The Comfort Cart Project—improving Child, Family and Provider experiences of End of Life Care at McMaster Children’s Hospital

Categories: Care, Featured, Highlight, Must Read, Opinion, and People & Places.

McMaster Children’s Hospital (MCH) is a special place—a hospital with all the expertise and treatments you would hope for children with serious illness while still offering the feel of a close-knit community in Hamilton, Ontario. Hamilton, however, does not have a dedicated children’s hospice, which are becoming more commonplace in cities with children’s hospitals (there are now 8 across the country). When it comes to options for location of death, home is only practical and desirable for a certain portion of families. As a result, the majority of children who die in our region do so at MCH. For this reason, it is of paramount importance that we bring the enhancements of hospice care to the hospital bedside setting.

Relatively new, Quality of Life and Advanced Care (or QoLA Care) is the specialist pediatric palliative care program at MCH.  QoLA Care was asked to champion a project designed to enhance the in-hospital care of children at the end of life. The nursing team who conceived the idea requested an inventory of items and resources for families and health care professionals to use improve care before and after the death of a fetus, infant, child, or teenager. Ward stock rooms don’t carry the typical items needed for hospice care.  Nurses wanted to be able to “offer more,” to “answer more questions,” and to engage with the special moments of legacy creation with families. We also had stories of family experience which varied depending on timing, location of care, and experience of care teams. The project seeks to enhance the standards of end of life care across all areas of MCH.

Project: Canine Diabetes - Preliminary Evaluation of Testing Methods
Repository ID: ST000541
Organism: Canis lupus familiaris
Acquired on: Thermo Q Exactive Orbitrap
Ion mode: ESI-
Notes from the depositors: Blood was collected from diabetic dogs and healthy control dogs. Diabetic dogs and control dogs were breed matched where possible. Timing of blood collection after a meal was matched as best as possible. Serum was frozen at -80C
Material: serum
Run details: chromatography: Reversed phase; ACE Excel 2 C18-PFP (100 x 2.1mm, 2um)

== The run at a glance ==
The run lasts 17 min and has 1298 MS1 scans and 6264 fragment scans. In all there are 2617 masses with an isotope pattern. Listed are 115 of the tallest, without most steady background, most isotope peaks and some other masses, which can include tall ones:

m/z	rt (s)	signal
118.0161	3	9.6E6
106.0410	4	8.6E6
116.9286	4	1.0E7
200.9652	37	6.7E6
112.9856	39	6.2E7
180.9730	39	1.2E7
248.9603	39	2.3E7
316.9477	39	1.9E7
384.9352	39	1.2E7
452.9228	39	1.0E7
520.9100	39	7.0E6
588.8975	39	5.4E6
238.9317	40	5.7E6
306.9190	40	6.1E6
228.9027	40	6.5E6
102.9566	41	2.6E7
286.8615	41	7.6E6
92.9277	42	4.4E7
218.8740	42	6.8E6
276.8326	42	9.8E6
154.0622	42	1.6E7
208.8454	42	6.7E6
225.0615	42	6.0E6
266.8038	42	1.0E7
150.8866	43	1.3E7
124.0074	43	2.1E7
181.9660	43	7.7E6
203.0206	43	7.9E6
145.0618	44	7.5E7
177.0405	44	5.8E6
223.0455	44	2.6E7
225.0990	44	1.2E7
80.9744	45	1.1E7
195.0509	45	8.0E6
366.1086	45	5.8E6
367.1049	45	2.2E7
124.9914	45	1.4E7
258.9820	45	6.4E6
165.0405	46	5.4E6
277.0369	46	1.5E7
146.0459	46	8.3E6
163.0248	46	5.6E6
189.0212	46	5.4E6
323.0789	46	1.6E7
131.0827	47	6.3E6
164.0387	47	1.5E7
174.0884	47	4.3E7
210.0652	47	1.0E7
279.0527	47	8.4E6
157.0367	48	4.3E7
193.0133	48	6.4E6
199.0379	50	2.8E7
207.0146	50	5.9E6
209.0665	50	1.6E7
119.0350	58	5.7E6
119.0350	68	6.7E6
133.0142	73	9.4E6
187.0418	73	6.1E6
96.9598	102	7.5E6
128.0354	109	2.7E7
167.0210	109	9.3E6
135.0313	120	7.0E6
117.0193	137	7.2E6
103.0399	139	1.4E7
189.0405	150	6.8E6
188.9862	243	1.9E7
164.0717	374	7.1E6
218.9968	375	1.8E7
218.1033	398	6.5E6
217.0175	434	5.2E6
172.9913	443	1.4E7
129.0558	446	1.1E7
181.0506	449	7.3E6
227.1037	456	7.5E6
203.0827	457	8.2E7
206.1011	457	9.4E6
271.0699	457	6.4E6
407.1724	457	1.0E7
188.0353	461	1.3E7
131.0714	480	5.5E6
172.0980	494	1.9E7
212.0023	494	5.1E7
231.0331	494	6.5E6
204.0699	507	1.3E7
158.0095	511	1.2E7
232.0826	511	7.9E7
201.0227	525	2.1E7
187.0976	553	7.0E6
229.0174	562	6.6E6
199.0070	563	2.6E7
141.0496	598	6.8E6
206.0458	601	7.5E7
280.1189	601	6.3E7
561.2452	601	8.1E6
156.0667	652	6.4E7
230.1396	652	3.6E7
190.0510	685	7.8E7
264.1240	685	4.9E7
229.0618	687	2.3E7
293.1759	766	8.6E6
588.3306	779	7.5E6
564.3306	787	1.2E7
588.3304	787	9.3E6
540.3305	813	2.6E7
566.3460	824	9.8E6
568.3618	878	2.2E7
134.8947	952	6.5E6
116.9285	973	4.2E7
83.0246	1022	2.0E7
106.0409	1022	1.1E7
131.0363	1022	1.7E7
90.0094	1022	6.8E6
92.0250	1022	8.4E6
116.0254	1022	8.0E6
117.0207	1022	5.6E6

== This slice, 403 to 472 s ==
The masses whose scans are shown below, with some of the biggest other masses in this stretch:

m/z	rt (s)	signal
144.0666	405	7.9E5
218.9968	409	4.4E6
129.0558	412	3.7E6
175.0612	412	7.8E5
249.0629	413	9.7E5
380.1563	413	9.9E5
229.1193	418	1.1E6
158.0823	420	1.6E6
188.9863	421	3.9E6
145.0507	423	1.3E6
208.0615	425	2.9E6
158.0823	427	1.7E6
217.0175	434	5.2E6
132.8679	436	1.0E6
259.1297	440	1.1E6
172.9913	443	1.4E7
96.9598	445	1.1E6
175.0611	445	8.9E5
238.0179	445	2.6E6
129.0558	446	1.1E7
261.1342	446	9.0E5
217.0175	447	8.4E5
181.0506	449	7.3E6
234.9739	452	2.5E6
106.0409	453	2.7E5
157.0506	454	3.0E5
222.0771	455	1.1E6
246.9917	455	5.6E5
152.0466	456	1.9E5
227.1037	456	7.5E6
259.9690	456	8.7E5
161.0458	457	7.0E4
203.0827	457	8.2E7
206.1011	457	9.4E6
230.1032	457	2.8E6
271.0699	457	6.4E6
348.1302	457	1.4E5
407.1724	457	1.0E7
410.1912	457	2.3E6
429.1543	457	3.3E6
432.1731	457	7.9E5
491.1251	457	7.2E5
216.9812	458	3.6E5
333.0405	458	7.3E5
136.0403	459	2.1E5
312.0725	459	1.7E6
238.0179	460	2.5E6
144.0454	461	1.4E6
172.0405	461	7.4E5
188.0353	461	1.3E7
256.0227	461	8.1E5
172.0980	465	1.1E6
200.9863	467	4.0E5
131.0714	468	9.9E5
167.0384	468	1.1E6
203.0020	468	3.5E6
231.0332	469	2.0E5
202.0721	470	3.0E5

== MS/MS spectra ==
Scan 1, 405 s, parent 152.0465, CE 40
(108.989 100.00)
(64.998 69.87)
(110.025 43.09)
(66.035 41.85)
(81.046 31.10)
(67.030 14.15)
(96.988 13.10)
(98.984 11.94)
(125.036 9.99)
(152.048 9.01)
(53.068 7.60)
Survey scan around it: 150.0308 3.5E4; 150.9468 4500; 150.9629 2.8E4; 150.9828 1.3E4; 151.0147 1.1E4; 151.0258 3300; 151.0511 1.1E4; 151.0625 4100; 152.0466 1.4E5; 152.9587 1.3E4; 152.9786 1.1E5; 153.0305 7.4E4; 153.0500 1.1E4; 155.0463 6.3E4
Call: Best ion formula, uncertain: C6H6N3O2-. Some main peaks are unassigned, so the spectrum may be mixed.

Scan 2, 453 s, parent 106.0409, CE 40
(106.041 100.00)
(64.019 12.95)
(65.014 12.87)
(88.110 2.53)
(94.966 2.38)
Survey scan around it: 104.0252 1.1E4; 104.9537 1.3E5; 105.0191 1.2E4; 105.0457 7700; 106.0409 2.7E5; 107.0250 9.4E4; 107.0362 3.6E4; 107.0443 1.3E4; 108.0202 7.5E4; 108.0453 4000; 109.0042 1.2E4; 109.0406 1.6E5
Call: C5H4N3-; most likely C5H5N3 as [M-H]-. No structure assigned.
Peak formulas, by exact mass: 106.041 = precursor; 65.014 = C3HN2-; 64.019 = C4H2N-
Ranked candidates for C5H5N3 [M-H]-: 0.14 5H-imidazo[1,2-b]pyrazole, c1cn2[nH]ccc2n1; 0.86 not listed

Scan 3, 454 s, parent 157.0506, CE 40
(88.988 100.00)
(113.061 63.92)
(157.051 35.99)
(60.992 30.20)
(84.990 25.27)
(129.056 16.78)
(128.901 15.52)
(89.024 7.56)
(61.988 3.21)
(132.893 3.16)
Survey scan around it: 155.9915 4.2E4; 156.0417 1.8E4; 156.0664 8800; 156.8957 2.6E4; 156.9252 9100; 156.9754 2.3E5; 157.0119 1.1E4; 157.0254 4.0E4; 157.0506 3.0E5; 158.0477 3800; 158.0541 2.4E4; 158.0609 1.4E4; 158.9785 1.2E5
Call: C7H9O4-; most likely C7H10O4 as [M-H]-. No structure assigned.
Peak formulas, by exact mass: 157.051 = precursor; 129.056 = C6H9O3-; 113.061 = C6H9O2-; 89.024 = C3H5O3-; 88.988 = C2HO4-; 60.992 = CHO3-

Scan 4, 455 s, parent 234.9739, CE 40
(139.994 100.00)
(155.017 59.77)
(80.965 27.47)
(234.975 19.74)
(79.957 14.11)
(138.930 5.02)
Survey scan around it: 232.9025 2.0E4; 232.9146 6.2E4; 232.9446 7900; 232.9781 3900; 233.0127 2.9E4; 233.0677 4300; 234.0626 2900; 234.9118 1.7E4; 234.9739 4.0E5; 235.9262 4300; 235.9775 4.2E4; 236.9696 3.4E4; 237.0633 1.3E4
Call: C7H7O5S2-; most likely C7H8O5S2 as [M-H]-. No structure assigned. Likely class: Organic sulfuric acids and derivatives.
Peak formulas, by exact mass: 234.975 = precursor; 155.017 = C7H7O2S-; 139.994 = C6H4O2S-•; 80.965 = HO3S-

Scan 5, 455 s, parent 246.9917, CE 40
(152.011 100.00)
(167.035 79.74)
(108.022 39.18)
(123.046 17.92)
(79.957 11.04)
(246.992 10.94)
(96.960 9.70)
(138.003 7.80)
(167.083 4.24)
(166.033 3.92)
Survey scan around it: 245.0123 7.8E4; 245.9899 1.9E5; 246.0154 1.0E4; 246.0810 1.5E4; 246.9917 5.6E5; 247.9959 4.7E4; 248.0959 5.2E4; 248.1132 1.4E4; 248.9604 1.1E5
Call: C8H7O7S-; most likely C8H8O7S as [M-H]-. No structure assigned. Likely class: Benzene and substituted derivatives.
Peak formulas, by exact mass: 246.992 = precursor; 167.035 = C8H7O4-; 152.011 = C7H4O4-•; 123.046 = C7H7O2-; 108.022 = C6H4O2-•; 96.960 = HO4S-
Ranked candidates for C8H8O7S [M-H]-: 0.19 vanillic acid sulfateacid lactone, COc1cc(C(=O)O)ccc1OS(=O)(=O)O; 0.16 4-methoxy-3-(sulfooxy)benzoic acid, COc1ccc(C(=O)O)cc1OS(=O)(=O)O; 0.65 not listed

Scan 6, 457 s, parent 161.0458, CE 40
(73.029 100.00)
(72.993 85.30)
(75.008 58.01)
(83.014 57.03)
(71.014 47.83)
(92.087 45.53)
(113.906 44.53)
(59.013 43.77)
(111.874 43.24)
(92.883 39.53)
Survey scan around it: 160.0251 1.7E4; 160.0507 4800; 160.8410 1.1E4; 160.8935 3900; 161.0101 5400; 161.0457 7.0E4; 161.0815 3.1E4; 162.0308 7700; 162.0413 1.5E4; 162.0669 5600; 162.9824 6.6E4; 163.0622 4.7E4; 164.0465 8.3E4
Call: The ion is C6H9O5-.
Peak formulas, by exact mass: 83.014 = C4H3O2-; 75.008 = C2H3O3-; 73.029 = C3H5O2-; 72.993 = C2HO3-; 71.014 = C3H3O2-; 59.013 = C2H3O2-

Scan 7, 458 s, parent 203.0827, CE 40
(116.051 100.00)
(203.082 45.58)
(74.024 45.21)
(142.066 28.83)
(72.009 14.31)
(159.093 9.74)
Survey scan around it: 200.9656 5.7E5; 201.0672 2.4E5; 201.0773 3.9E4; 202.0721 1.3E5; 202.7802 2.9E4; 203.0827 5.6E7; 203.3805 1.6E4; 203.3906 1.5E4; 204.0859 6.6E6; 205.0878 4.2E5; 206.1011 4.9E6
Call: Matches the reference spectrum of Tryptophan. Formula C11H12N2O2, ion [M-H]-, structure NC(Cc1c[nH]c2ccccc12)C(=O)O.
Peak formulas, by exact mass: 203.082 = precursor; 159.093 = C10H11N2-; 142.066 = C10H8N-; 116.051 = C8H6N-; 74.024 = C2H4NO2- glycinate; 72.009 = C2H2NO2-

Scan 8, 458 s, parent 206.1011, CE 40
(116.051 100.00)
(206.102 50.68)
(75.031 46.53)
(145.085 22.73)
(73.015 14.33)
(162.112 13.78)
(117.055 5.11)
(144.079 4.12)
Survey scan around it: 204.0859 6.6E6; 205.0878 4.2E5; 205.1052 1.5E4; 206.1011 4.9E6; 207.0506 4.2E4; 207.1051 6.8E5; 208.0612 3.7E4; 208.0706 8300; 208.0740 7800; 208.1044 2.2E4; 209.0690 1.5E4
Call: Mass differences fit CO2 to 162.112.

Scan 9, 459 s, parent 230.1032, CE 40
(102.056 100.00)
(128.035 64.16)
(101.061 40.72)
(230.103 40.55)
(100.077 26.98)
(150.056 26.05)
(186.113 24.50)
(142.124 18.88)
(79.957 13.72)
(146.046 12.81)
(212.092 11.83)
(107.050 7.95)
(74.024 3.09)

The Comfort Cart is a repurposed crash cart that now holds items that include:

  • Comfort Enhancements (e.g. projection night lights, lamps, music and quilted blankets),
  • Legacy Creation (e.g. hand mold making, a digital stethoscope for recording heartbeat patterns),
  • Personal items (e.g. toiletries, creams, universal phone chargers so parents don’t feel a need to leave the bedside),
  • Psychoeducational items (e.g. information on funeral planning for children’s funerals, how to cease breastfeeding, and how to support the emotion and information needs of grievers of all ages),
  • Books (e.g. those that aid in communication and special memories at the end stages of a child’s life, those that support the early stages of grief for adults and children),
  • Other necessary items for personal and nursing care of the dying child.

The Comfort Cart provides easy and standardized access to care items and early bereavement resources and information. Regardless of where in the hospital a child dies, staff will have tangible, relevant and helpful supports to offer that improve comfort for the dying child and his or her family members, and additional supports for the grief journey as it begins. Consultation with stakeholders is ongoing, with efforts to continually enhance its relevance to local Indigenous peoples and communities of variety of faiths, cultures and languages.

In celebration of the first National Hospice Palliative Care Day for Children 2020 we will formally launch The Comfort Cart across pediatric units at McMaster Children’s Hospital. Our deepest appreciation for the HHS Volunteer Association for their funding of this important endeavor.

Article by:

Cindy van Halderen, MSW, RSW
Clinical Specialist, Quality of Life and Advanced Care Program​, McMaster Children’s Hospital